Wearing et al18 also analyzed temporal relationships among their peak force measurements, demonstrating an interesting interaction among the medial three metatarsals. In terms of time to maximum force, the second and third metatarsals were positively correlated with each other (r = .64, p = .01). The time to maximum force for the first metatarsal, however, was negatively correlated with that of the third metatarsal (r = -.63, p = .01). These relationships suggest the first and third metatarsals may function to attenuate force across the less mobile second metatarsal.18 Although these data were collected at a self-selected walking speed without differentiation of foot morphology, they do provide insight about the distribution of forces across the forefoot in terminal stance.
Seeking to define these weightbearing forces with respect to the presence of Morton’s foot structure, Rogers and Cavanaugh13 analyzed plantar pressure measurements during gait in a group of 45 individuals. Thirty of these participants had a Morton’s foot structure, as defined by an in-clinic measurement of a second metatarsal longer than the first (8 mm more distally positioned metatarsal head on average). The remaining 15 participants were classified as having normal foot structure. An arch type index, calculated from plantar pressure measurements, did not differ significantly between the groups.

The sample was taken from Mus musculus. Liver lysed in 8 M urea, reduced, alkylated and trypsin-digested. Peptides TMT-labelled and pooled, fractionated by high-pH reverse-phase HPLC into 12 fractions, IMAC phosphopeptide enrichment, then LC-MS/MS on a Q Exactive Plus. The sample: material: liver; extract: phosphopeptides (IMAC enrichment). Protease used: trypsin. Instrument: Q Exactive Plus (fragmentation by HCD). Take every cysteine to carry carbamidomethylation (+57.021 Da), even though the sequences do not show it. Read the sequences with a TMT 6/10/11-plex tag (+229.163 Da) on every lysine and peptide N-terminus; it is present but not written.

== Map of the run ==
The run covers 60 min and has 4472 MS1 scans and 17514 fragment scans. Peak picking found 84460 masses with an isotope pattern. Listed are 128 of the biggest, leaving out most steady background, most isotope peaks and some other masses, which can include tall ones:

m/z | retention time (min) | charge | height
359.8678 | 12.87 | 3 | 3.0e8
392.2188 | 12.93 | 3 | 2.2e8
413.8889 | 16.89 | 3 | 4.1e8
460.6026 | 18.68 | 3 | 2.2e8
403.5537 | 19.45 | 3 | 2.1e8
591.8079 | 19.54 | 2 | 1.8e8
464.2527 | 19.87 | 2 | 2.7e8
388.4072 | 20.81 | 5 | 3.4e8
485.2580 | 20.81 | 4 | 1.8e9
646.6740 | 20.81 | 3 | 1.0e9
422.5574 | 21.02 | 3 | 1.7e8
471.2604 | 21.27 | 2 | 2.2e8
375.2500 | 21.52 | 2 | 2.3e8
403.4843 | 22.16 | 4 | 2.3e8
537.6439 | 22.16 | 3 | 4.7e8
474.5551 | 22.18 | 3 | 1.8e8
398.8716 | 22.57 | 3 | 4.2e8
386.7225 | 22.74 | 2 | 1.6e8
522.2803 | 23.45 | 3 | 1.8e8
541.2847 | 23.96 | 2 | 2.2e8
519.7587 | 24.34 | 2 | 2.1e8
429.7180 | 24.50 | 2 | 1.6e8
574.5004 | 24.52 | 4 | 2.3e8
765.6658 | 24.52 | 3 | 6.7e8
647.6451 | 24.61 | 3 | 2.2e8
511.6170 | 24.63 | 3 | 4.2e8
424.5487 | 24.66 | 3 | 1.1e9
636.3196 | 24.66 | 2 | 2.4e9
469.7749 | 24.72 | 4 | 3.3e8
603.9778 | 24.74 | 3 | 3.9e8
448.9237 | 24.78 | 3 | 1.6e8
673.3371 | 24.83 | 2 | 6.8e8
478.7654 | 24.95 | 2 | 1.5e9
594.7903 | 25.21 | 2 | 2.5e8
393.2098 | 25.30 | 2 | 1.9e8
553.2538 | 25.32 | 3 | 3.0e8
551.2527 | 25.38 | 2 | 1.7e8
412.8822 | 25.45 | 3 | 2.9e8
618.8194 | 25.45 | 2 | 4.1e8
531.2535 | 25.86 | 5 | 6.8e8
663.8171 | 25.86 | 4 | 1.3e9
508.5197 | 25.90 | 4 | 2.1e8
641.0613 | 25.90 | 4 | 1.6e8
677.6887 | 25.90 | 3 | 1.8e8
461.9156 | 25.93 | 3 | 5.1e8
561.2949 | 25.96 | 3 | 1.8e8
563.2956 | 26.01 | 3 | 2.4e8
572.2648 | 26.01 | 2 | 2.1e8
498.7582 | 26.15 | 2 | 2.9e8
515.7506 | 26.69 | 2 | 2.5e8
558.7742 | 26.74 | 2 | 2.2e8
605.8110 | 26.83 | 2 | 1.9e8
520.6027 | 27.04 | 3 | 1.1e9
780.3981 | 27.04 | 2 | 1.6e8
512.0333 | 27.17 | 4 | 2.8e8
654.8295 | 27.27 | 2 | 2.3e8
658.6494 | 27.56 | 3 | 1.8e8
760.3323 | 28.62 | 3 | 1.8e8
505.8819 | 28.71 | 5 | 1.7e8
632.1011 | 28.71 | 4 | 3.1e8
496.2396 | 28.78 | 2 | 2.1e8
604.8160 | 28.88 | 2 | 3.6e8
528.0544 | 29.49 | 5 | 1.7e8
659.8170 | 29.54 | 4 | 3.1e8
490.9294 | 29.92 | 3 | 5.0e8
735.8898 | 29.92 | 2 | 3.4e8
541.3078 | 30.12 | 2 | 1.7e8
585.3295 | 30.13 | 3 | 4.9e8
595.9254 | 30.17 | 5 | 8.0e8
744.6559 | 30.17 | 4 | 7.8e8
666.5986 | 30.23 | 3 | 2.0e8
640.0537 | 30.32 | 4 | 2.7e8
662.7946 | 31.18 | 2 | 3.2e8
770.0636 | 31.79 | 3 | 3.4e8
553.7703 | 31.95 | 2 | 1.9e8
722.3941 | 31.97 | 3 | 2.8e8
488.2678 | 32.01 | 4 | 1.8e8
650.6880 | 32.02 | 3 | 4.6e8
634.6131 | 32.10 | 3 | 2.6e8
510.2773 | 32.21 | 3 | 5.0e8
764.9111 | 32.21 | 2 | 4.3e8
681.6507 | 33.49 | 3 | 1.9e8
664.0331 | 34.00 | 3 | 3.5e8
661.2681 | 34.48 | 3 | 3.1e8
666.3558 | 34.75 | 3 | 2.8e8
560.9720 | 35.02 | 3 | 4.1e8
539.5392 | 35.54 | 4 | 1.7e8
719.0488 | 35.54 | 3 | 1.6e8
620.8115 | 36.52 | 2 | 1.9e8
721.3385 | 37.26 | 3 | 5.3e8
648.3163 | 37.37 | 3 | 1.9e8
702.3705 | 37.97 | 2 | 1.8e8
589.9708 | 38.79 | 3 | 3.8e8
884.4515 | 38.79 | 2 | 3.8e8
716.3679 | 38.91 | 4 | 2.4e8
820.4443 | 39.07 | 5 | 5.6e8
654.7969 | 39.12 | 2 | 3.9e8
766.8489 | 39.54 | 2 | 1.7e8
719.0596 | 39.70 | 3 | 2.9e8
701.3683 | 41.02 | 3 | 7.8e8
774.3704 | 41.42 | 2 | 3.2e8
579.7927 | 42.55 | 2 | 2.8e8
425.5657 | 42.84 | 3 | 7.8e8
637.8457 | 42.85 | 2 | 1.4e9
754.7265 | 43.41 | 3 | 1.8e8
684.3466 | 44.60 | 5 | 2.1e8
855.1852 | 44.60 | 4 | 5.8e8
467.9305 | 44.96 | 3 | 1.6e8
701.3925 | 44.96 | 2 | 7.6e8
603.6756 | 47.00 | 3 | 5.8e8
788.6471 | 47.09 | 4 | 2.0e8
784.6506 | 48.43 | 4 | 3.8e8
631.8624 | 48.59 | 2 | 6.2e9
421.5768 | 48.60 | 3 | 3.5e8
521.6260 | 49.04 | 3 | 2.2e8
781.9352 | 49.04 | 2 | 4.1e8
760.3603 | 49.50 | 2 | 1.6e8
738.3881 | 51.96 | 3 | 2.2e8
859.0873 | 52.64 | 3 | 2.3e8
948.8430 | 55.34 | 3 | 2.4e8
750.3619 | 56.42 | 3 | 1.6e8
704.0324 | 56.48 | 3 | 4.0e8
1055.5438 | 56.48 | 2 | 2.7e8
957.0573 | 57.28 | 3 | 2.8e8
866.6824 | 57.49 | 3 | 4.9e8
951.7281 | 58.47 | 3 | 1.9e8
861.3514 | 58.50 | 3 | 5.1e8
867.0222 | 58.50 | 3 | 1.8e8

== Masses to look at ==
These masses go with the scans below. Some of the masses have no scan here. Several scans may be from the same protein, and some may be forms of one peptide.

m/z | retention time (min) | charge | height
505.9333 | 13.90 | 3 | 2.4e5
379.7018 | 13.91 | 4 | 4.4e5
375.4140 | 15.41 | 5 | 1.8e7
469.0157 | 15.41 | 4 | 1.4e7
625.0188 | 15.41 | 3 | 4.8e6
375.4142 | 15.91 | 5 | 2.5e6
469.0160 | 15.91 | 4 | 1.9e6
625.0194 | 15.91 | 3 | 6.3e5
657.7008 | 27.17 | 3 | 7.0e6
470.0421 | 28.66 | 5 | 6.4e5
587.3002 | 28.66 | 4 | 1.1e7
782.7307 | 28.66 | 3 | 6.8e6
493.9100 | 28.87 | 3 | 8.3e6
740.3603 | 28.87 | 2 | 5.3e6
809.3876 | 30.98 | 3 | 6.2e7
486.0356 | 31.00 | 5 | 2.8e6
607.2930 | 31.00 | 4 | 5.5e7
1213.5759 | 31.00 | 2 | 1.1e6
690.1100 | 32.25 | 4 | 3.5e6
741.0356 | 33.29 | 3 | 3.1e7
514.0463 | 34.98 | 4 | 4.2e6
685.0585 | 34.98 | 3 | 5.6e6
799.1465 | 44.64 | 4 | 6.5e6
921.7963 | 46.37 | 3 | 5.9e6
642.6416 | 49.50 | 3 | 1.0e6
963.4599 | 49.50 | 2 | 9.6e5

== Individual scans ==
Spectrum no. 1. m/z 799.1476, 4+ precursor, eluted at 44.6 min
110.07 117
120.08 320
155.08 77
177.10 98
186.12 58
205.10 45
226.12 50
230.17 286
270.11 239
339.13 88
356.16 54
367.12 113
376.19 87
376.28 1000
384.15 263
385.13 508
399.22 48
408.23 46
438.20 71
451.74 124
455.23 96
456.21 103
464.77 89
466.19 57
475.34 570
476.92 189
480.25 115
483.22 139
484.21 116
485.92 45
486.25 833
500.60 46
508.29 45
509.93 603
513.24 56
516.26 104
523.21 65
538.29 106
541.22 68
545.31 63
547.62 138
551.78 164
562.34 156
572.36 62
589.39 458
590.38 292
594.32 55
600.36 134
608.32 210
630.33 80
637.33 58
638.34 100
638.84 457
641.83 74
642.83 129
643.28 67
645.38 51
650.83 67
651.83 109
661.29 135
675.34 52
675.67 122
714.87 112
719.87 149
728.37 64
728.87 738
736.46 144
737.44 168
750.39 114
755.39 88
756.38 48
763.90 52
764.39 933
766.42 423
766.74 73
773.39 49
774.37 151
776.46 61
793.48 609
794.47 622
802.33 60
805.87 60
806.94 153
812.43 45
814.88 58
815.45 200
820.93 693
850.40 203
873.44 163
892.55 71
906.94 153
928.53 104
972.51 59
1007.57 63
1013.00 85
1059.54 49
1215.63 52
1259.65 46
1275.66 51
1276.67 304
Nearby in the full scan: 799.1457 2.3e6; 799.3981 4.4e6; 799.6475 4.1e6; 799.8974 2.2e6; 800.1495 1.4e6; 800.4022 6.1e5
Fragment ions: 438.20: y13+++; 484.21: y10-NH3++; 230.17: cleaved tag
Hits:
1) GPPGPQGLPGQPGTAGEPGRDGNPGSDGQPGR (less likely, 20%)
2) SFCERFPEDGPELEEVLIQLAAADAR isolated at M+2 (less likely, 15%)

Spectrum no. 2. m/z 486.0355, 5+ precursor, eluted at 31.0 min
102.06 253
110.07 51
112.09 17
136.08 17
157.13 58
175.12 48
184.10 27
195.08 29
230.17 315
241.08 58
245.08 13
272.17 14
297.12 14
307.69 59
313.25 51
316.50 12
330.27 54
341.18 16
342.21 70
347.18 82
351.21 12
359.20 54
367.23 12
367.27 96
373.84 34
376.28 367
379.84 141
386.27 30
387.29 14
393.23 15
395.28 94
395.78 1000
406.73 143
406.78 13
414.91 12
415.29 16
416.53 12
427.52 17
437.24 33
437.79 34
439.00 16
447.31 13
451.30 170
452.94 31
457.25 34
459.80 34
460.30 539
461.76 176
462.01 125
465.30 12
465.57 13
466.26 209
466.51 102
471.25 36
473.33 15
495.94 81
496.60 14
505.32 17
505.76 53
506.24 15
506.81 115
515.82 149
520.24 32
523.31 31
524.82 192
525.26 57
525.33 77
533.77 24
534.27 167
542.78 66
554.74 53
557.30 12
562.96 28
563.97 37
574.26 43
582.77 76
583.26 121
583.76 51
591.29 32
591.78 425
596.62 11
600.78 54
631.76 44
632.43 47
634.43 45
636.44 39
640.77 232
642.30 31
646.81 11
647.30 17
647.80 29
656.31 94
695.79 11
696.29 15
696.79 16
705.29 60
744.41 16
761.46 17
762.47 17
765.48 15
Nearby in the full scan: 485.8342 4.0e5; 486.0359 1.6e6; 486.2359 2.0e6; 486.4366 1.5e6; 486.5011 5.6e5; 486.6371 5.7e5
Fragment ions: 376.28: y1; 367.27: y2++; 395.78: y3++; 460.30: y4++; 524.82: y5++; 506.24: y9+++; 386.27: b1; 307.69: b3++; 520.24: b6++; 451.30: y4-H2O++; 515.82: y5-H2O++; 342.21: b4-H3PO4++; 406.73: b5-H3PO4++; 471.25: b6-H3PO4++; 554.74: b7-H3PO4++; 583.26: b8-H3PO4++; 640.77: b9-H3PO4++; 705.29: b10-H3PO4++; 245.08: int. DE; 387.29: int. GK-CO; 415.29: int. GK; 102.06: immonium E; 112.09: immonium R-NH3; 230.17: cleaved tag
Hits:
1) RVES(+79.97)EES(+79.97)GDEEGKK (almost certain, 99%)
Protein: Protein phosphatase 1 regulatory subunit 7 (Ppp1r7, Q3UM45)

Across all participants, mean pressure under the second metatarsal head (294.6 ± 109.4 kPa) was greater than under the first (243.3 ± 83.1 kPa). The statistical significance of this comparison was not discussed. In terms of between-group differences, the authors noted that the pressure under the second metatarsal head was more distally positioned in the Morton’s foot structure group than in the control group. Again, the authors did not quantify the potential statistical significance of this comparison.
Morphology and plantar pressure